“I want to become a registered dietitian nutritionist.” Whenever I tell people about this career goal, they often recognize it has something to do with helping people with food and nutrition. However, most people don’t quite understand all of the details that go into getting this credential or the variety of career options available to dietitians. So let’s break it down.
First off, what is the difference between a dietitian and a “nutritionist”?
Registered dietitian (RD) and registered dietitian nutritionist (RDN) are the same thing. “RDN” is the more updated credential, simply used to clarify the title. However, a “nutritionist” alone is not the same thing and is much more loosely defined. For example, your friend who follows tons of nutrition accounts on insta or reads all the latest articles on the top diets could called themself a nutritionist. Although some nutritionists may have a basic knowledge of nutrition, they likely should not be giving in-depth education to individuals and legally cannot provide medical nutrition therapy.
On the other hand, RDNs undergo a rigorous required education, internship, and test process. Dietitians use evidence-based knowledge to provide education and coaching. If you ever have questions about nutrition or would like to receive nutrition services, ensure you are seeing someone with “RDN” behind their name to ensure they are the expert in the field. I wanted to be taken seriously when it comes to educating others, so I chose to undergo the extensive process to become a RDN.
What are the steps to become a dietitian?
- First, you have to complete a bachelor’s degree at an ACEND-accredited university. If you’re wanting to pursue this career path but completed a degree in an unrelated field, no worries. You can still go back and take the required classes. See this article for information on this. Starting in 2024, you will also have to complete a master’s degree.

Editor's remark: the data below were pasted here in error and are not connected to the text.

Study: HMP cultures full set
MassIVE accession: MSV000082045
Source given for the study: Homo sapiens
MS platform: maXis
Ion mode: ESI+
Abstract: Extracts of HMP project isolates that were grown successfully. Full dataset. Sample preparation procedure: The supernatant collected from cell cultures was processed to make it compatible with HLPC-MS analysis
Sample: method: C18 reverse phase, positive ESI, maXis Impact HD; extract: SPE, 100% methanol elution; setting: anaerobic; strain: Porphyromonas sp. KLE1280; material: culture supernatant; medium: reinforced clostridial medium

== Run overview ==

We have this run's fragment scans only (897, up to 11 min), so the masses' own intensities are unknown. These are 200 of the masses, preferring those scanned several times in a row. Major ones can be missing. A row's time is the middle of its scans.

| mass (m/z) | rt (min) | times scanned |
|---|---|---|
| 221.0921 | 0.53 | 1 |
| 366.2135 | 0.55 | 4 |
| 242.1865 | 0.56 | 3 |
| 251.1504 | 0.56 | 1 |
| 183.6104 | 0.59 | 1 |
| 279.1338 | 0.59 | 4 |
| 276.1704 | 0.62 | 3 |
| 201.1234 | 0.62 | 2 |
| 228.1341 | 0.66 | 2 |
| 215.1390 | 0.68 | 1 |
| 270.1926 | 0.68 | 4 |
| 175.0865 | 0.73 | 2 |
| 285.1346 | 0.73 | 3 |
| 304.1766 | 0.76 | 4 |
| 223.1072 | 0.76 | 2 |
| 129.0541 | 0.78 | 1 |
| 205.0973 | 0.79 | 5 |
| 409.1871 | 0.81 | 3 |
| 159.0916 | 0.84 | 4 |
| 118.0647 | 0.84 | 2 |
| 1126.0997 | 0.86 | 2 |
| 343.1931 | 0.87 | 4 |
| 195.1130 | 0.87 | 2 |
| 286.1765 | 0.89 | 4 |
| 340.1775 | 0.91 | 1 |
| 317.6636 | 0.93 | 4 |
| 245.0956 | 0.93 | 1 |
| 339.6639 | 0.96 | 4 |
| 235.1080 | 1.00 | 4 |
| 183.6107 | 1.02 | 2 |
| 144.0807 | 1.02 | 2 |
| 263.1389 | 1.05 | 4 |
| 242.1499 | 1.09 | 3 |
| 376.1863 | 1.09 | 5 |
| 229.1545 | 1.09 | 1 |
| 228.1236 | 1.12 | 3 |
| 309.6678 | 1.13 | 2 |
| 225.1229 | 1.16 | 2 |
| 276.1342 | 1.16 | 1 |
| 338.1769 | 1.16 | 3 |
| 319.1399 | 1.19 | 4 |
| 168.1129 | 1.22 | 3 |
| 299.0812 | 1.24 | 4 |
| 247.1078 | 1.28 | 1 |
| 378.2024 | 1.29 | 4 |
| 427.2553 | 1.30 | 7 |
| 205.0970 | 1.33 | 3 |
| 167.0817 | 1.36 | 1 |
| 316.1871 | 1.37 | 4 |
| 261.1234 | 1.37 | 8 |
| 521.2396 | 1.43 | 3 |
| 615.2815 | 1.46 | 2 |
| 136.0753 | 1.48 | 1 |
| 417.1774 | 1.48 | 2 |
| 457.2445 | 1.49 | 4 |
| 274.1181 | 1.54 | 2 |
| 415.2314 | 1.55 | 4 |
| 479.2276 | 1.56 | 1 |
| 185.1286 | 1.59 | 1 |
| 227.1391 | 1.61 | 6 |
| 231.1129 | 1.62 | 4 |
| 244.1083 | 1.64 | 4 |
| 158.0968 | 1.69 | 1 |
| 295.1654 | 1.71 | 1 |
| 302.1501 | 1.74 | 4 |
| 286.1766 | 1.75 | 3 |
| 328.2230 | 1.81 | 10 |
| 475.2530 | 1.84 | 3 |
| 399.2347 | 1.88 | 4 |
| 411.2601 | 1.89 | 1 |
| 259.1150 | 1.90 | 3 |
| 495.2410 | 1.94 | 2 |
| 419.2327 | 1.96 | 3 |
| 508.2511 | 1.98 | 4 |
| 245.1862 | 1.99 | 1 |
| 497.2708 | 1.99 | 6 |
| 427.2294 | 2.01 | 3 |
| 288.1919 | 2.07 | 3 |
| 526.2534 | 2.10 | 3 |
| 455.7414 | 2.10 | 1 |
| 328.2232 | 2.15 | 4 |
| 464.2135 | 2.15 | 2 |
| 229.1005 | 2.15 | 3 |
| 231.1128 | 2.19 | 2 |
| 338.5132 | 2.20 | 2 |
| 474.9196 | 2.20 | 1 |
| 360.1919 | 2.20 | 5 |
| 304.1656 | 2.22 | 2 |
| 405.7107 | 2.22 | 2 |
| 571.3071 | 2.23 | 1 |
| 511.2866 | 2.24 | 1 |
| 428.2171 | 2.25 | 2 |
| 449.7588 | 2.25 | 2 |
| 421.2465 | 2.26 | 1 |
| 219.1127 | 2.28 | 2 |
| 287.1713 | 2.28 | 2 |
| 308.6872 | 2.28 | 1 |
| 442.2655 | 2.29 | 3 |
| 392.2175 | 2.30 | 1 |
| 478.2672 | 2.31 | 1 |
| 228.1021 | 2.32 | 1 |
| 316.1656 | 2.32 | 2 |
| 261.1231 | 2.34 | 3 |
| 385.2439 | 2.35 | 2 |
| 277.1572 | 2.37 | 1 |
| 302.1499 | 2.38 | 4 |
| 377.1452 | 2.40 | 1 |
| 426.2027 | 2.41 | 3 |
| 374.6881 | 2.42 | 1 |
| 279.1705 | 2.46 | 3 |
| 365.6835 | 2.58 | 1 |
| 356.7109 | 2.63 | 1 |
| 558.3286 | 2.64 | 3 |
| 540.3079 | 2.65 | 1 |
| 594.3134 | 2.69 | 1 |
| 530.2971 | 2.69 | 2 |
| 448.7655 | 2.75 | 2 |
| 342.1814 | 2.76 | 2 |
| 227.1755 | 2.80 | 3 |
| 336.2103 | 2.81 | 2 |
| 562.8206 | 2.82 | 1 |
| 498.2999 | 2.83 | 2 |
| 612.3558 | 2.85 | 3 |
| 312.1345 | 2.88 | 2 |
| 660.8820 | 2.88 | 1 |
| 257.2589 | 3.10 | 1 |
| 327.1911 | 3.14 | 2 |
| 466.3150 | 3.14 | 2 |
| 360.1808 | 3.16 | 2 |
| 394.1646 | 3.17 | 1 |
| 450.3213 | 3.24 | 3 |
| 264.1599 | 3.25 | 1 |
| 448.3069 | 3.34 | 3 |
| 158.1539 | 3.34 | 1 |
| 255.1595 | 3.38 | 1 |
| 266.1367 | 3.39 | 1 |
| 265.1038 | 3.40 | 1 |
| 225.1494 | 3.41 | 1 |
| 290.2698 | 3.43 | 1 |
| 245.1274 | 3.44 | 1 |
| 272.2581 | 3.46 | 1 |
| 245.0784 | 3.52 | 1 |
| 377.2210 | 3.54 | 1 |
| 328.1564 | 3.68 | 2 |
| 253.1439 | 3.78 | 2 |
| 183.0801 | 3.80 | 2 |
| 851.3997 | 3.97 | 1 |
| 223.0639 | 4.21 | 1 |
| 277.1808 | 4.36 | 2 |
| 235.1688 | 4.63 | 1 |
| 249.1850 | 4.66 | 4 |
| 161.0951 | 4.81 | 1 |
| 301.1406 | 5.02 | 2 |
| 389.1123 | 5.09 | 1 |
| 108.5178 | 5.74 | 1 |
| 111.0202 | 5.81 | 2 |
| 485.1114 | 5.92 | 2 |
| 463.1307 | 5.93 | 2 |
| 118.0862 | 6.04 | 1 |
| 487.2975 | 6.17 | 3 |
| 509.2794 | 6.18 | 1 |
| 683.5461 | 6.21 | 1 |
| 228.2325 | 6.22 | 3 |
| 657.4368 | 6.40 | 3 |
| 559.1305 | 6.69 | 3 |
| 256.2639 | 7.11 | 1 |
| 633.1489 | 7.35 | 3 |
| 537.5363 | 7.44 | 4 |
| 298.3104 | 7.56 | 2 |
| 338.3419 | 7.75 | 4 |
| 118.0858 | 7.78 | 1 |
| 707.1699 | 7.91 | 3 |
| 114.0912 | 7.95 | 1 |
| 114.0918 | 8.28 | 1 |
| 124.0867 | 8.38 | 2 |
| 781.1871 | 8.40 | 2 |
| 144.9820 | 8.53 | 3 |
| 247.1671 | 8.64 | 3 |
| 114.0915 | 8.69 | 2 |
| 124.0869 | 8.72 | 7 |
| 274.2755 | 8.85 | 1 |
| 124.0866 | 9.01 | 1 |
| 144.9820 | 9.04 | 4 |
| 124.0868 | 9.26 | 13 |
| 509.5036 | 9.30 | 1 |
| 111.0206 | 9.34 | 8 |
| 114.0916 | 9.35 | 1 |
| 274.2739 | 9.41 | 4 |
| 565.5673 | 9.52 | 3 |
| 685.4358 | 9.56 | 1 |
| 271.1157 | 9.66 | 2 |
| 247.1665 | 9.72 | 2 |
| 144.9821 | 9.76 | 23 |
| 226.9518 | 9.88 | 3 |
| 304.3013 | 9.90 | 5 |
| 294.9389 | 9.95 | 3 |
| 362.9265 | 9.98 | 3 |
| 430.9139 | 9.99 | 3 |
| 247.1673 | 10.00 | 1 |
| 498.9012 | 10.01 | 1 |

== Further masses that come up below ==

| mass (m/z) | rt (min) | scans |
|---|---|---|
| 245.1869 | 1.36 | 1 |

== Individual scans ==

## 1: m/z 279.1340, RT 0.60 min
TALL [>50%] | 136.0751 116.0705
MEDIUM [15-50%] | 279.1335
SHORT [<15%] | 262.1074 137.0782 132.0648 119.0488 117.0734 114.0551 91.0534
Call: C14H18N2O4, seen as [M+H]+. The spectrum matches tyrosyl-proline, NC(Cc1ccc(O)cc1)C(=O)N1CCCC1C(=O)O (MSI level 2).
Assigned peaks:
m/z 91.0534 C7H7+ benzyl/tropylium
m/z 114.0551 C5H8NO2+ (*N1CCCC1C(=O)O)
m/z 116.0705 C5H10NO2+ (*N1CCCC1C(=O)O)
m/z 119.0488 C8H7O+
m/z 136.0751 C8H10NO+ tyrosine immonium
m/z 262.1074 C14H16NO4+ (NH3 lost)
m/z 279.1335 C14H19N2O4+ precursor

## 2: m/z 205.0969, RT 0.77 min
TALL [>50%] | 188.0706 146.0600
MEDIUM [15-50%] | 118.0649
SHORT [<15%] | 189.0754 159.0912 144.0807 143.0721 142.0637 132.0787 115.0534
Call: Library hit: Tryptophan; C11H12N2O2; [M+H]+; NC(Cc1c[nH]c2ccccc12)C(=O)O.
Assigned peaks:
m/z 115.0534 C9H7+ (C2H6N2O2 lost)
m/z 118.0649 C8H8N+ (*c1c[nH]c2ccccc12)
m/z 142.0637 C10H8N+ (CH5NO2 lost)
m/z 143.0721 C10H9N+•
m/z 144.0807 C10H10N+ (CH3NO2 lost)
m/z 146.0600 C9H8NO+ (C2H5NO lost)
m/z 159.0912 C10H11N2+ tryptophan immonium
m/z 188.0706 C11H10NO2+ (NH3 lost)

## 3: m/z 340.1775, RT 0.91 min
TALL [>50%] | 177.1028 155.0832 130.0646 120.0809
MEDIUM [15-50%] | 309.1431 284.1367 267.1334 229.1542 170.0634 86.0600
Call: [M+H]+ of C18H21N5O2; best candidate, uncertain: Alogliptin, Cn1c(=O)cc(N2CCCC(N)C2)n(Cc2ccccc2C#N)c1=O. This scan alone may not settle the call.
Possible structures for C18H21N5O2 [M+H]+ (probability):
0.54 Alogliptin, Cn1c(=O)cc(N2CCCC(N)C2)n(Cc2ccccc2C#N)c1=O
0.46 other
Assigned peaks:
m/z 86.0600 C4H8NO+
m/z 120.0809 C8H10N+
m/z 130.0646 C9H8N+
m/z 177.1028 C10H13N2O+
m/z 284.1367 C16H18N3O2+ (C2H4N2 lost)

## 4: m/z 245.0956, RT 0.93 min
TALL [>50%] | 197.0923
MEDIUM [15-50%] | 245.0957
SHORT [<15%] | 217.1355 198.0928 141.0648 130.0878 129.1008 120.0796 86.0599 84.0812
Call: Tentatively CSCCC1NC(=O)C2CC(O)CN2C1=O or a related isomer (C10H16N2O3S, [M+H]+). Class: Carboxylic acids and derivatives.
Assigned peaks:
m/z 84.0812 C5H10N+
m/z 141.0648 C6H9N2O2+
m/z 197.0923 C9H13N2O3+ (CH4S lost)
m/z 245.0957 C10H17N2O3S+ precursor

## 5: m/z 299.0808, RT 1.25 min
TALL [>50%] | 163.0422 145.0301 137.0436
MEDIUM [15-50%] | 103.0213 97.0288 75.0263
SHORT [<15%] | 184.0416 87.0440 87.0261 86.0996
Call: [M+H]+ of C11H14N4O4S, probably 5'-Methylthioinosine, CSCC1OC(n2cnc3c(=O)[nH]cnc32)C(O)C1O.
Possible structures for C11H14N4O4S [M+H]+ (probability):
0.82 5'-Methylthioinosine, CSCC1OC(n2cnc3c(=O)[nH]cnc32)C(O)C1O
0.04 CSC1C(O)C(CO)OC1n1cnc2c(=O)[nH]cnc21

- Next, you have to complete a dietetic internship. (more on this below)
- After all this required education is complete, you must pass the RD exam and then you can finally receive the credential behind your name.
More about dietetic internships
Internships are typically 9 months to 2 years long. Some programs combine a master’s degree and the internship into one. In the internship you gain first hand experience in the field. The internship is broken up into different rotations covering the areas of community, clinical, and food service.
- Some learning experiences in the community rotation include: cooking demos at farmers markets or TV, outpatient counseling, handout development, and leading classes at local wellness centers.
- Some learning experiences in the clinical rotation include: gain experience in providing nutritional care for all areas of the hospital including pediatrics, cardiac, oncology, ICU, renal, and more.
- Some learning experiences in the food service rotation include: food safety procedures, menu development, and food production.
Landing this internship is one tricky process
It is not a typical internship you think of where you apply, get your choice out of ones you get accepted to, and get paid for your work during the internship. Here’s how the process goes.
- First, you have to look through hundreds of programs to decide which one is the best fit based on things like rotation emphasis, location, and cost. Most internships, YOU pay for. “What?? The internship doesn’t pay you?” Nope. This is because it is essentially like another year of school with diverse learning experiences.
- When you settle on your top programs, you apply through an online centralized portal. Then, you undergo interviews and rank the programs in your preferred order.
- Finally, based on your rankings and how the programs rank you, you will receive a “match” or not. The match rate is only 50%, making this process even more stressful. On a set date and time, you will open up the portal and see if you get matched to a program.
When I opened up that portal at 5pm sharp and saw I received a match to the OSF Saint Francis Medical Center Dietetic Internship in Peoria, IL. I was so excited because this was truly the perfect program for me.
So you’re a dietitian… now what?
After you complete your internship and pass the RD exam, there are many different areas you can work in as a RDN. Options include working in a hospital providing counseling and administering medical nutrition therapy for a variety of different conditions, sports nutrition working for a professional team or even the olympics, nutrition communications and marketing for businesses, conducting research, counseling in public health care settings like WIC, working in the restaurant or meal kit industry consulting with chefs, private practice running your own nutrition business, and so much more. My goals right now are to start doing virtual nutrition counseling and continue to pursue healthy recipe development.